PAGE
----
Citizen Vince

Citizen Vince

Paperback - 2008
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From the highly acclaimed new crime novelist: a story of witness protection, petty thievery, local politics, and murder--set against the turbulent backdrop of the 1980 presidential election

It's the fall of 1980, the last week before the presidential election that pits the downtrodden Jimmy Carter against the suspiciously sunny Ronald Reagan. In a seedy suburban house in Spokane, a small-time crook formerly from New York, Vince Camden, pockets his weekly allotment of stolen credit cards and heads off to his witness-protection job at a donut shop. A the shop he takes a shine to a regular named Kelly, who works for a local politician. Somehow he finds himself and the politician in a parking lot at three in the morning, giving the slip to a couple of menacing thugs. And then he crosses the path of a young detective--and discovers his credit-scam partner, lying dead in his passport-photo office with a Cheerio-size bullet-hole in his head. No one writing crime novels today tells a story or sketches a character with more freshness or elan than Jess Walter. Citizen Vince is his funniest and grittiest book yet.

Publisher: New York : Harper Perennial, 2008, c2005.
Edition: 1st Harper Perennial ed.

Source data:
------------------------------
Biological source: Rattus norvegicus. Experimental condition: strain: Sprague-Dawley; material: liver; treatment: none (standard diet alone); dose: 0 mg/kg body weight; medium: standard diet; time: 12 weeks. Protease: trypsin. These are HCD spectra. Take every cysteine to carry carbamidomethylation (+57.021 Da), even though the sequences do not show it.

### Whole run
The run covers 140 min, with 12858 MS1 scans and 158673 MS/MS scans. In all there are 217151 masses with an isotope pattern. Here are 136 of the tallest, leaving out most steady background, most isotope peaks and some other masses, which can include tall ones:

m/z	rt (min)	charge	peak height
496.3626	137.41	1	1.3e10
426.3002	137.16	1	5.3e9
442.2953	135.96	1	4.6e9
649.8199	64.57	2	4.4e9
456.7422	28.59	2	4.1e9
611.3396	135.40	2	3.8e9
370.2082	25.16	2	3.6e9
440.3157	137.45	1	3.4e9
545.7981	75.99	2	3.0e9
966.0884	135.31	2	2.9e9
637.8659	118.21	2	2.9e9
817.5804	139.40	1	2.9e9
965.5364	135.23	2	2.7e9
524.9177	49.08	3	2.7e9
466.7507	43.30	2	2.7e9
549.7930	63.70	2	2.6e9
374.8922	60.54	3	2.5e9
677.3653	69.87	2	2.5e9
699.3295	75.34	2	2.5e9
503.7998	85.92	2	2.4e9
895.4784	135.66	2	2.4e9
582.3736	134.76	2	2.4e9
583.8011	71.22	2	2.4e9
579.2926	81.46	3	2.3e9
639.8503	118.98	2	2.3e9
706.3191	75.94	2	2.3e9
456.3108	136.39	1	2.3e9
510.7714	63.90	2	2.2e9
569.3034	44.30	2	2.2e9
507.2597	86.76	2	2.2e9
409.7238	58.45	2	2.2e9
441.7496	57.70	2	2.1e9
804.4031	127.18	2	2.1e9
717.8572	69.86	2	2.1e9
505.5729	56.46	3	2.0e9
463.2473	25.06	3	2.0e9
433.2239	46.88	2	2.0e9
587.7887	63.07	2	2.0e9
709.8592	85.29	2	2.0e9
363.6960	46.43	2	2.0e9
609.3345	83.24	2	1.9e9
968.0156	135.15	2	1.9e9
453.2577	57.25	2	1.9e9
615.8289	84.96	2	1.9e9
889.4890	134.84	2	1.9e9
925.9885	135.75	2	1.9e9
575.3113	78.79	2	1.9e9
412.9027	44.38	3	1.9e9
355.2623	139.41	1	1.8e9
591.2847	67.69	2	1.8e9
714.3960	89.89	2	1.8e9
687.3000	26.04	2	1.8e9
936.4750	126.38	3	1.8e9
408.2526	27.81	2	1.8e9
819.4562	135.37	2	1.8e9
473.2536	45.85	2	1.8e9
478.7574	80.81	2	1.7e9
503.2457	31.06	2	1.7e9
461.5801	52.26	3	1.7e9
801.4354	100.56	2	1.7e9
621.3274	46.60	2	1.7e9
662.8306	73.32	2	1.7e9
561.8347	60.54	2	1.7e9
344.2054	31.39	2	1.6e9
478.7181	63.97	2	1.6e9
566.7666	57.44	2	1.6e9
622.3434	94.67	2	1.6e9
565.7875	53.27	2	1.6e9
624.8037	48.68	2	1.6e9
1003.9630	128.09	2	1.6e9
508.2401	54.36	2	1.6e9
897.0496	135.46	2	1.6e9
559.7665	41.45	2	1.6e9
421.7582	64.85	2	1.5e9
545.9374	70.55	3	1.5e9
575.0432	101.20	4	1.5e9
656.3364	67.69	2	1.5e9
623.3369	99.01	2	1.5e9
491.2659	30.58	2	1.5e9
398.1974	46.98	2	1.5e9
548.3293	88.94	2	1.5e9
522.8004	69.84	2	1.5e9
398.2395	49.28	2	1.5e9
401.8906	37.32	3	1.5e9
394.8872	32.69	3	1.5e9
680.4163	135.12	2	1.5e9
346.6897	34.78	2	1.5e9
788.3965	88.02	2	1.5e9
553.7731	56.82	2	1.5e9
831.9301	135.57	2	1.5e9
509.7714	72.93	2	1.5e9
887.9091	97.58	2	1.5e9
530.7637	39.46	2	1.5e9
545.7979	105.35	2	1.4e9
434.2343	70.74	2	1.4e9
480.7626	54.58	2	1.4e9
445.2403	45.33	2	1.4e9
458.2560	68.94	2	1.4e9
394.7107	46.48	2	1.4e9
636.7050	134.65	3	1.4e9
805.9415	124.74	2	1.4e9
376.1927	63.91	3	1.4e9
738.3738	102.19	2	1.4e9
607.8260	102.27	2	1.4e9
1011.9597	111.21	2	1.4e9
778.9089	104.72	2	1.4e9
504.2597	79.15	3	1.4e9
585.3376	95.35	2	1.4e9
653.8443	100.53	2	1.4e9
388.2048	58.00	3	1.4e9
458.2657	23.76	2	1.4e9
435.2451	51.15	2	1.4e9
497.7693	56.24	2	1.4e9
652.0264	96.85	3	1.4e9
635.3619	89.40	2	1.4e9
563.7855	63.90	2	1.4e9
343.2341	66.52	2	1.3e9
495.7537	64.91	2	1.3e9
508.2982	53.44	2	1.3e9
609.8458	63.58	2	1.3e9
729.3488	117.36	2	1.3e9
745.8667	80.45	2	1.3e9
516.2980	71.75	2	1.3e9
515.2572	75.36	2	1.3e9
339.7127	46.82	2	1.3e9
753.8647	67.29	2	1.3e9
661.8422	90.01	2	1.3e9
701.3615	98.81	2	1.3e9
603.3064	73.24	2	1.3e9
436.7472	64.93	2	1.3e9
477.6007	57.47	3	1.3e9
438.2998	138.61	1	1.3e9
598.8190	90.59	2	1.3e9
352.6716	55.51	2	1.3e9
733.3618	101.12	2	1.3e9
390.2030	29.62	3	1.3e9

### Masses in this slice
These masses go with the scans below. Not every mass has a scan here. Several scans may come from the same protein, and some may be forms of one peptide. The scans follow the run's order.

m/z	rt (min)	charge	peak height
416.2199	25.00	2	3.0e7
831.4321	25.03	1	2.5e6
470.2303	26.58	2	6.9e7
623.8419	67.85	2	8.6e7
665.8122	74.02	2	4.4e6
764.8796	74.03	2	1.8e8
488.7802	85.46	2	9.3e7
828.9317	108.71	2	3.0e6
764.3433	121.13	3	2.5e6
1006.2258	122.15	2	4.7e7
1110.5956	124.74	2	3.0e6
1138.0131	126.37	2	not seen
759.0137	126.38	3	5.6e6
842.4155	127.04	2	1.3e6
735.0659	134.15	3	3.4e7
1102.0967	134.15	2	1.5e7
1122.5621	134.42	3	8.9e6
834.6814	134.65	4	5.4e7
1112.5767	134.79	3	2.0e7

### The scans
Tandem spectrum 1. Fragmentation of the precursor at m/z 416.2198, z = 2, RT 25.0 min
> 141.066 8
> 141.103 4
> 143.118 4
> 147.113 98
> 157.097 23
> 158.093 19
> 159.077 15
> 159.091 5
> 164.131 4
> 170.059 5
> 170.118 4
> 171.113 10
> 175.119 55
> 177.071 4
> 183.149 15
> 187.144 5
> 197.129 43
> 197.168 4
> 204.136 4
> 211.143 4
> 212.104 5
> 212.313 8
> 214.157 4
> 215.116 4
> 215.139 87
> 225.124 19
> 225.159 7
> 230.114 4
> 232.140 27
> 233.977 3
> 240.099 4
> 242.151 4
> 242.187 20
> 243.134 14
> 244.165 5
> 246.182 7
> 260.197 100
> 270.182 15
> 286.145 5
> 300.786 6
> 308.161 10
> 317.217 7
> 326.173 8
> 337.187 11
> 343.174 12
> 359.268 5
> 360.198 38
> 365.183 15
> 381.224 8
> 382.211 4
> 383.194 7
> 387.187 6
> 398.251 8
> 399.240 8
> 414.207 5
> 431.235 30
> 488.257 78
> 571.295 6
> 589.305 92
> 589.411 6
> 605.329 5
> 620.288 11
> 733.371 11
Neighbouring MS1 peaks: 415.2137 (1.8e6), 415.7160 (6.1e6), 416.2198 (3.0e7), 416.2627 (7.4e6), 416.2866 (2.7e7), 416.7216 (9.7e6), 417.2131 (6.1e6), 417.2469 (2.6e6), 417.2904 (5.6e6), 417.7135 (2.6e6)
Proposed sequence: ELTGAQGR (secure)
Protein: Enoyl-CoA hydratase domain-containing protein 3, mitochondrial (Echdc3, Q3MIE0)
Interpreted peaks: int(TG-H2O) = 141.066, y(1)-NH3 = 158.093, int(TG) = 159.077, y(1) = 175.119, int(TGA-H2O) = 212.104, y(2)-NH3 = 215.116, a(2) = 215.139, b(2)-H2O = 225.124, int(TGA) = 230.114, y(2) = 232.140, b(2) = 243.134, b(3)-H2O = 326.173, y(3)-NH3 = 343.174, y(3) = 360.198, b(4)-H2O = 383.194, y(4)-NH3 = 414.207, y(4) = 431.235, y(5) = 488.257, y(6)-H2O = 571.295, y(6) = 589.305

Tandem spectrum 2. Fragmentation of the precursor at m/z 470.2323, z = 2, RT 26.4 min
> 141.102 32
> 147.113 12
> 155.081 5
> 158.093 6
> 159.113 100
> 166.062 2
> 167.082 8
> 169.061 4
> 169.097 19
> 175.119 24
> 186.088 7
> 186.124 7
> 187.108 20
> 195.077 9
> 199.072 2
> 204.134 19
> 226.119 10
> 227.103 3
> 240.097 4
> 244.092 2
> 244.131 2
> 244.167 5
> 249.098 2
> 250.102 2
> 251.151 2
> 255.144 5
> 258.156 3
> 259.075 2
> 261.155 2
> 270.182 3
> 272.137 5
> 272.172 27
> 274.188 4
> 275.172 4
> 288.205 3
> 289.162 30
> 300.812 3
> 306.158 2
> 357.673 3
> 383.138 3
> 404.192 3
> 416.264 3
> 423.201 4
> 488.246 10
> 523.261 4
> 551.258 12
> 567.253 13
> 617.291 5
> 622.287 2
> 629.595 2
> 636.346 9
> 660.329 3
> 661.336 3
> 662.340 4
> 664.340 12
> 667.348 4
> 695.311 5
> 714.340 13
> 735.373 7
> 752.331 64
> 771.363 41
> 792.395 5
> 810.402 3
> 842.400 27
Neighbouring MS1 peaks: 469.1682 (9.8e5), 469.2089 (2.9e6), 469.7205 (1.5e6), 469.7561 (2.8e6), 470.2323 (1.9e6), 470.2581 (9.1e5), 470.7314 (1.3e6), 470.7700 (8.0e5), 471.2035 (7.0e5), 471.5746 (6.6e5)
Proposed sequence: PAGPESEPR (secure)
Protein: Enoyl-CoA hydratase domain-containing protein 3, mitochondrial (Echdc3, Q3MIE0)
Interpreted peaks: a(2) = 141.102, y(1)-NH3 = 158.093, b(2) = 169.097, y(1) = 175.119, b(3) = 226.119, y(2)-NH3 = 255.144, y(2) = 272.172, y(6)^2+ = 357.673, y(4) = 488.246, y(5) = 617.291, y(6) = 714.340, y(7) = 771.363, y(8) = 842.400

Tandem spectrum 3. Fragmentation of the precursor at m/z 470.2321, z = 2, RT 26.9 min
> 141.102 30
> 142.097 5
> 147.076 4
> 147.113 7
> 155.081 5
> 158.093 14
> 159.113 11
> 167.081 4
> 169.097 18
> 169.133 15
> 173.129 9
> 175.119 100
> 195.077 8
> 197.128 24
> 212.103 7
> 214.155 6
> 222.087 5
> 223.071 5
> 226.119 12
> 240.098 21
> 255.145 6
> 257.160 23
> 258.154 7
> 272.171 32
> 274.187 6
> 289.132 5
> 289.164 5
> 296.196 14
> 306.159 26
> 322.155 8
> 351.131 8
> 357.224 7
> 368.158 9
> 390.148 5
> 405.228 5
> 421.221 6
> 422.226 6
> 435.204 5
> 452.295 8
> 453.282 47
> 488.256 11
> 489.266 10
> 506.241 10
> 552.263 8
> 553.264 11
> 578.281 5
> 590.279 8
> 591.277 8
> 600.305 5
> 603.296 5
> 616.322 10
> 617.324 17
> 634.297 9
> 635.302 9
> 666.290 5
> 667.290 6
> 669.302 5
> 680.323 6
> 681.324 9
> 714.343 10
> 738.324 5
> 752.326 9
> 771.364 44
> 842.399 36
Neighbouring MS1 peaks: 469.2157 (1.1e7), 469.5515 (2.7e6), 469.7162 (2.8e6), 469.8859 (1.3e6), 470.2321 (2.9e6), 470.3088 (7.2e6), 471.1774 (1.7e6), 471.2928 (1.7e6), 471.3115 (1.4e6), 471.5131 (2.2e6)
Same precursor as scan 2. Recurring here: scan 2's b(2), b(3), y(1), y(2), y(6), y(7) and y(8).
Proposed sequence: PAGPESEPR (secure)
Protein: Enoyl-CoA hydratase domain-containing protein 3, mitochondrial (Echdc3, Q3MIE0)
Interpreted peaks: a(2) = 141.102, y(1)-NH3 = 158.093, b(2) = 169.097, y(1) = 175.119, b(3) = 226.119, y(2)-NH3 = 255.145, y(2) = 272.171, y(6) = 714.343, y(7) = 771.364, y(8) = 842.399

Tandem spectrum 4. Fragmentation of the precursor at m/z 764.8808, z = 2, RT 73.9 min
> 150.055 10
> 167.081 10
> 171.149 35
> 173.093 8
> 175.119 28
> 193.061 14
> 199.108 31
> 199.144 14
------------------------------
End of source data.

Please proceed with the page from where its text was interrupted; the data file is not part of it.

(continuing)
ISBN: 9780061577659
0061577650
Characteristics: 293, 16 p. : ill. ; 21 cm.
Alternative Title: Citizen Vince : a novel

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dontbugmeimreading
Apr 24, 2013

I can't get enough of Jess Walter. I read The Beautiful Ruins and We Live in Water and enjoyed them both so I thought I'd give some of his earlier stuff a try. This one is like one of the stories from We Live in Water only expanded. I was not impressed that the previous reviewer spoiled the ending. I would recommend it.

siammarino Sep 02, 2012

Vince Camden makes donuts and forges credit cards, but gets away with it because he has a lawyer friend and is in the witness protection program. That is, until a familiar face shows up in town and he must spend a week on the run from Spokane to New York. I liked the way Vince sees politics and voting rights as a way to redemption. I also liked the ending of the book where Vince turns himself in to finally get a real second chance to be who he says he is. I didn't find it compelling, and I put the book down for days at a time.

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